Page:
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Facebook amends privacy policies

An outcry from many users greeted Facebook’s proposed changes to its privacy policies.JONATHAN NACKSTRAND/AFP/Getty Images/file

SAN FRANCISCO — Facebook pressed ahead Friday with changes to its privacy policies, first proposed in August, that make it clear that users’ postings on the service and other personal data can be used in advertising on the site.

But the company deleted controversial language that had declared that any teenager using the service was presumed to have gotten parental permission for their data to be used in advertising. The company says it already has that permission from other terms of use.

The proposed changes drew an outcry from many users, some privacy groups, and members of Congress, and prompted the Federal Trade Commission to scrutinize the company’s plans.


“Your feedback was clear — we can do better — and it led to a number of clarifying edits,” the company wrote in a blog post announcing the final version of the policies, which went into effect immediately.

The edits don’t change what Facebook’s policy is regarding use of teenagers’ or anyone else’s personal information in ads and probably won’t mollify critics. The new terms of use do not affect a separate change that the company announced last month that allows teenagers to post status updates, videos, and images that can be seen by anyone, not just their friends or people who know their friends.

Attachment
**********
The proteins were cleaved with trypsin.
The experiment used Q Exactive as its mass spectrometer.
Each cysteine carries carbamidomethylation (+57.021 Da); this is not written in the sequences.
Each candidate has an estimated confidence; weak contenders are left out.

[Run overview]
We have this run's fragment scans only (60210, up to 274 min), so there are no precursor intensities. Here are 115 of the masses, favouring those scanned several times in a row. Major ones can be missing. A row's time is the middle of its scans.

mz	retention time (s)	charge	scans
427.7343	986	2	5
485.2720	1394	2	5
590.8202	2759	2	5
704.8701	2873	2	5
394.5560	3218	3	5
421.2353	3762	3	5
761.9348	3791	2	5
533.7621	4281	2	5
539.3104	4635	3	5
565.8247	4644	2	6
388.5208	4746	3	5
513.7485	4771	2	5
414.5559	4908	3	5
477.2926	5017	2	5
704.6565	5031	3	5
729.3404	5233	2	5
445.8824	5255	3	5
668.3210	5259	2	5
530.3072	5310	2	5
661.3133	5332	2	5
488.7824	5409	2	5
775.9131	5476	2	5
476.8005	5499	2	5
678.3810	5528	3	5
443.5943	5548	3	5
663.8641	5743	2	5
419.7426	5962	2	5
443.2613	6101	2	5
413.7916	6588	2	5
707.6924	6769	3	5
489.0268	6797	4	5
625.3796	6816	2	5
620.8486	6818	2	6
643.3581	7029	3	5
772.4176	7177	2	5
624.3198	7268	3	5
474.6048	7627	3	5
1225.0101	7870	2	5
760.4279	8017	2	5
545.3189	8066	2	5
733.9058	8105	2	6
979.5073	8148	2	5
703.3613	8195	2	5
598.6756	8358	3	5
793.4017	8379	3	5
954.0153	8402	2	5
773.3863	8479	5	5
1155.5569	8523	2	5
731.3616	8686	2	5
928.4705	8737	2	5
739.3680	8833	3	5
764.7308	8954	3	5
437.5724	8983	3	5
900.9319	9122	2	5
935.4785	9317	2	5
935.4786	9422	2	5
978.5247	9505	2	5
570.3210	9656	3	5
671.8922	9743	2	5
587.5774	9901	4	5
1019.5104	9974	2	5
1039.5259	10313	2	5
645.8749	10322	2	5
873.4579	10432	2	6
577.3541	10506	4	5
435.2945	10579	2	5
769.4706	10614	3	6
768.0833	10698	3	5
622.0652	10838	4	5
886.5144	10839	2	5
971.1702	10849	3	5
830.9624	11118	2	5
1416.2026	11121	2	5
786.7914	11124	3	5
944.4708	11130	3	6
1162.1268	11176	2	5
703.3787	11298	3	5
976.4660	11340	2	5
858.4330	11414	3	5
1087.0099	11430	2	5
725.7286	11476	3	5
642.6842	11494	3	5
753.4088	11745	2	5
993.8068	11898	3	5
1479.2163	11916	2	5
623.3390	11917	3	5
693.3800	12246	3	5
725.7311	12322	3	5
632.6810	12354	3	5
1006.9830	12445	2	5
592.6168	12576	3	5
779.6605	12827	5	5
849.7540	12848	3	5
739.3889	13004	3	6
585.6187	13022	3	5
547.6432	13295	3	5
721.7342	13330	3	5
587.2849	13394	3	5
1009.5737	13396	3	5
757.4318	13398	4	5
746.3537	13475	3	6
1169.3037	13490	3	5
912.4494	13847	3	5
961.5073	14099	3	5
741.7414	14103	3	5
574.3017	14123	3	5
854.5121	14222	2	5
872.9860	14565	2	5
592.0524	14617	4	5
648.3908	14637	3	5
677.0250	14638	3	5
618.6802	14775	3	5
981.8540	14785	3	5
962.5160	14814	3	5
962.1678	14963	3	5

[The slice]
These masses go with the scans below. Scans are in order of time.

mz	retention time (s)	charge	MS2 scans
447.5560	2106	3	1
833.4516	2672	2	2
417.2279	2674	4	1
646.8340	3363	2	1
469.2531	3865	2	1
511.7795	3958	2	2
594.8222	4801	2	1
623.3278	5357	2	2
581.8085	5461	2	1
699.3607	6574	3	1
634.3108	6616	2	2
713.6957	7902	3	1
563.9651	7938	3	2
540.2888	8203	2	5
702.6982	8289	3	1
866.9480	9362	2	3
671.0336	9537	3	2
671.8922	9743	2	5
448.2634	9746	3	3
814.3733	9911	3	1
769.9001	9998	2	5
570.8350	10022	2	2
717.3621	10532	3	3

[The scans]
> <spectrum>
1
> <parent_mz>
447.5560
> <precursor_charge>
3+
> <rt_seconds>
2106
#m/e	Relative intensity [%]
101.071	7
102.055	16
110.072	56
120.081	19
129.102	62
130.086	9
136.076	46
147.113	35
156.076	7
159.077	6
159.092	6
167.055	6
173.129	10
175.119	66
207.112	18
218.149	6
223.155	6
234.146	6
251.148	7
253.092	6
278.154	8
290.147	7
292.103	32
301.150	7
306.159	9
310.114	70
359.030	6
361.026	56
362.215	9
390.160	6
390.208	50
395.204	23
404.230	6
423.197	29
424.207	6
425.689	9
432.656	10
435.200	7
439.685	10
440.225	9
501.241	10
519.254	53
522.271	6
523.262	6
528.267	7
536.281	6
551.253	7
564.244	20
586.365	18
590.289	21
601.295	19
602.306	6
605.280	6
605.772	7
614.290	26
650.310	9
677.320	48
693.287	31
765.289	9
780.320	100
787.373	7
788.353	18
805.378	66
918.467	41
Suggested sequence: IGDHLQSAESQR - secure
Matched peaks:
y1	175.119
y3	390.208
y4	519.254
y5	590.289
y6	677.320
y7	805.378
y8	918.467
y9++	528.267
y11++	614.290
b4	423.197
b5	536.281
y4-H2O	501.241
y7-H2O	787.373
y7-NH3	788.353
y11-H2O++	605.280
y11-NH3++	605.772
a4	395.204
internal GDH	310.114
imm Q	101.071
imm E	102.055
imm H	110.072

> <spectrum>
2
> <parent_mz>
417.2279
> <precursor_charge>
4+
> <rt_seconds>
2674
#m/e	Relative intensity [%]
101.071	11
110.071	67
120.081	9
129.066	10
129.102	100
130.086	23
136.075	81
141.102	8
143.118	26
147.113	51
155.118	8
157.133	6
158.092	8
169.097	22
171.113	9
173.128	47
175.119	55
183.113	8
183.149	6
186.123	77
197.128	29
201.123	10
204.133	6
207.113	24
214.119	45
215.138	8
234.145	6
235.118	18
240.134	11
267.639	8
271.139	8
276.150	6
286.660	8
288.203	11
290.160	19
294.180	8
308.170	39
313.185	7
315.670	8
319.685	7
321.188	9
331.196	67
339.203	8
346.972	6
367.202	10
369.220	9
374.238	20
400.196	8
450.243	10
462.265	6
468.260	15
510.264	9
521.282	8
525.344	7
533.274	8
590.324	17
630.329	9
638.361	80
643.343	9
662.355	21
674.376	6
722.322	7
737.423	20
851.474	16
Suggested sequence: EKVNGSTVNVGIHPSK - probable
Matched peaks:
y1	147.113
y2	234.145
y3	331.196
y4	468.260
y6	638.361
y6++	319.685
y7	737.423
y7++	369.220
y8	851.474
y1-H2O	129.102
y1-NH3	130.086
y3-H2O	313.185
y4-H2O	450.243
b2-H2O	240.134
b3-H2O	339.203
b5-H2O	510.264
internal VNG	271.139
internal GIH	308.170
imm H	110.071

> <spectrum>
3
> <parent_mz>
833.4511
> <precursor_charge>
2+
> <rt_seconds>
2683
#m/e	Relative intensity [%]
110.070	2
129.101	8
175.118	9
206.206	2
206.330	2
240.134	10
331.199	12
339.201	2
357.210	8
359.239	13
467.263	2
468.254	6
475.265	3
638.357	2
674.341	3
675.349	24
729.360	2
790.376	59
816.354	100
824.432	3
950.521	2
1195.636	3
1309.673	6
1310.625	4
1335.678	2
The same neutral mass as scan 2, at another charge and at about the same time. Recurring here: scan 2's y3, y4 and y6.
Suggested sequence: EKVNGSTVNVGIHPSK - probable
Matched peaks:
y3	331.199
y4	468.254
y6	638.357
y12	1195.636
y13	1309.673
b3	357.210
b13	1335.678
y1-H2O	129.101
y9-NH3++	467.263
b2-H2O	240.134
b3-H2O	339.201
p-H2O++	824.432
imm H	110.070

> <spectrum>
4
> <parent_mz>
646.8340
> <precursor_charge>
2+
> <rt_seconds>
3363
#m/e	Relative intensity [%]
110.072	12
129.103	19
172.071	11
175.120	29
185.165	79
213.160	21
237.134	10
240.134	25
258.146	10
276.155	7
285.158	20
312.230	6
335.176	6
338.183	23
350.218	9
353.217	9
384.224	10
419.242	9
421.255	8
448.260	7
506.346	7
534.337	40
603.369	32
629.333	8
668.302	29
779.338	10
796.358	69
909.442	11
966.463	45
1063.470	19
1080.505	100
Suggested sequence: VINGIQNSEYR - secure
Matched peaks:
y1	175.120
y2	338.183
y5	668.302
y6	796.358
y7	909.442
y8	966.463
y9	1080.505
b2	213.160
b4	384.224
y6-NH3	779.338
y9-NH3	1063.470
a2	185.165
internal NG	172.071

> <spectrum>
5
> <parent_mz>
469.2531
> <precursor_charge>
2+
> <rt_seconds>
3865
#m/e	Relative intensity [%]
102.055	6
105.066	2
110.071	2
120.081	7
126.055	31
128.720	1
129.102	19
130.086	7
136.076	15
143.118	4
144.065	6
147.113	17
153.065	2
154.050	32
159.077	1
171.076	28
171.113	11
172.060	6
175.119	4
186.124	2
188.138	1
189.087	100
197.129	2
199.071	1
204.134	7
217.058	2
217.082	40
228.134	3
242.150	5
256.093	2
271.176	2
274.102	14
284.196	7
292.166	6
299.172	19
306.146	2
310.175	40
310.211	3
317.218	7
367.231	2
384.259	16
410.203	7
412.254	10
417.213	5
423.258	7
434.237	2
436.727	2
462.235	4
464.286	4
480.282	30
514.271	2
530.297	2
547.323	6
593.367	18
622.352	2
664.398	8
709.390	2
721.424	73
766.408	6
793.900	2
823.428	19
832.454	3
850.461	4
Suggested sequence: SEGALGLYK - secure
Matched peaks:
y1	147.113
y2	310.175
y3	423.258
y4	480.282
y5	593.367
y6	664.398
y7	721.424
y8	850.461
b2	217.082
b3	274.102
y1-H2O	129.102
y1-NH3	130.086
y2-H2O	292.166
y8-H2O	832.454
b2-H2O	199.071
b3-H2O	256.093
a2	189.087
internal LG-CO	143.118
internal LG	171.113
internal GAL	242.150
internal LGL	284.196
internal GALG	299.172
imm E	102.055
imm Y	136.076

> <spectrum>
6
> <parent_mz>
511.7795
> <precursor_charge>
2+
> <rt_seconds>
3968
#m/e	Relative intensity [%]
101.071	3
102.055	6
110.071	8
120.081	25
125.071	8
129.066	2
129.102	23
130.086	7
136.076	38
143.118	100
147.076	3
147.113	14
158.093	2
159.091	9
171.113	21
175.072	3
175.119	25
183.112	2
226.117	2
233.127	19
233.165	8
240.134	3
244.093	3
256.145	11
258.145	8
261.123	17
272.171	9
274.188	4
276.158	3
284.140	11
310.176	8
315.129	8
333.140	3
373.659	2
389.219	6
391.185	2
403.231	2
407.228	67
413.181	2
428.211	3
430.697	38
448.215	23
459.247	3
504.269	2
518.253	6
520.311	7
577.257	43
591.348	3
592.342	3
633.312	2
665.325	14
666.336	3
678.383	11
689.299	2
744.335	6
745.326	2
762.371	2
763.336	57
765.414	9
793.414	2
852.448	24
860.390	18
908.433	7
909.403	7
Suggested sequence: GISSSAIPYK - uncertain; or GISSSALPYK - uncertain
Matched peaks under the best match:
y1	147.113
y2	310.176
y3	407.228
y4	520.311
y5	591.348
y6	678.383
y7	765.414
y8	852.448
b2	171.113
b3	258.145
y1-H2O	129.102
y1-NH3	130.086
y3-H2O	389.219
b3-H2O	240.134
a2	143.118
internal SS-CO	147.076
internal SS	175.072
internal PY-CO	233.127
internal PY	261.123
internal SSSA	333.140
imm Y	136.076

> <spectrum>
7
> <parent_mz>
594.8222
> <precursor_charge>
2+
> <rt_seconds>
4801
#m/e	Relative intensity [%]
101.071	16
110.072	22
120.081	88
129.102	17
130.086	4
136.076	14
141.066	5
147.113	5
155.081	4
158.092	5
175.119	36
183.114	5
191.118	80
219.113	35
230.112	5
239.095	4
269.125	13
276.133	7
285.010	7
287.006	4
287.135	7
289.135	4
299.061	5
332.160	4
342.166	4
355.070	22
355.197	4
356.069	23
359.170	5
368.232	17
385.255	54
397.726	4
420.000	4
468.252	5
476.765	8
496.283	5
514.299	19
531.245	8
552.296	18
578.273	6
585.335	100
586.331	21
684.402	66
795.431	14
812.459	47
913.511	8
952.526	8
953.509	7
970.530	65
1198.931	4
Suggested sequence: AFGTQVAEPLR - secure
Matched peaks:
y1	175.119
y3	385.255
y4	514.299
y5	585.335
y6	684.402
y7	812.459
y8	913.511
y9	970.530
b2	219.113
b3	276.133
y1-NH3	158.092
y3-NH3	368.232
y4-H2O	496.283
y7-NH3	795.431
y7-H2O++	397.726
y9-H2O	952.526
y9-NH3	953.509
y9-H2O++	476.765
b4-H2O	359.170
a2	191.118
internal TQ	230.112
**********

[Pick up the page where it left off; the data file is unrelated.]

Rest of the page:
All of the changes fit a broader pattern: Facebook is pushing its users to share more data while also making that information more widely available. And public comments about, say, a popular television show or the Affordable Care Act could suddenly show up on TV as Facebook works with broadcasters to showcase the conversations that are happening on the service.

Facebook is the world’s largest social network, with 1.2 billion monthly users, and its privacy practices draw a great deal of attention.

Facebook insisted all along that it was not changing any policies but simply clarifying its existing practices.


One of its most important advertising products, called sponsored stories, involves rebroadcasting user posts praising a company’s product to their friends. So if someone posted “Just had a great seafood feast at Red Lobster” or even just clicked ‘like’ on the chain’s Facebook page, the restaurant company might pay to make sure that endorsement showed up high in the news feeds of that person’s friends.

Facebook said it had changed the language in its terms of use partly in response to a class-action lawsuit against the company, settled in August, that alleged that it had not properly disclosed to users how their comments about products and other personal information would show up in ads.

While Facebook has clarified its disclosures, it has not acted on two other important provisions of the settlement that would give users more control over how their information is used in sponsored stories.

One provision requires the company to give parents the ability to prevent their children’s information from being used in such advertising.

The other would allow all users to see if Facebook had turned any comments they had made on the service into a sponsored story ad and allow them to opt out of future broadcasting of that ad.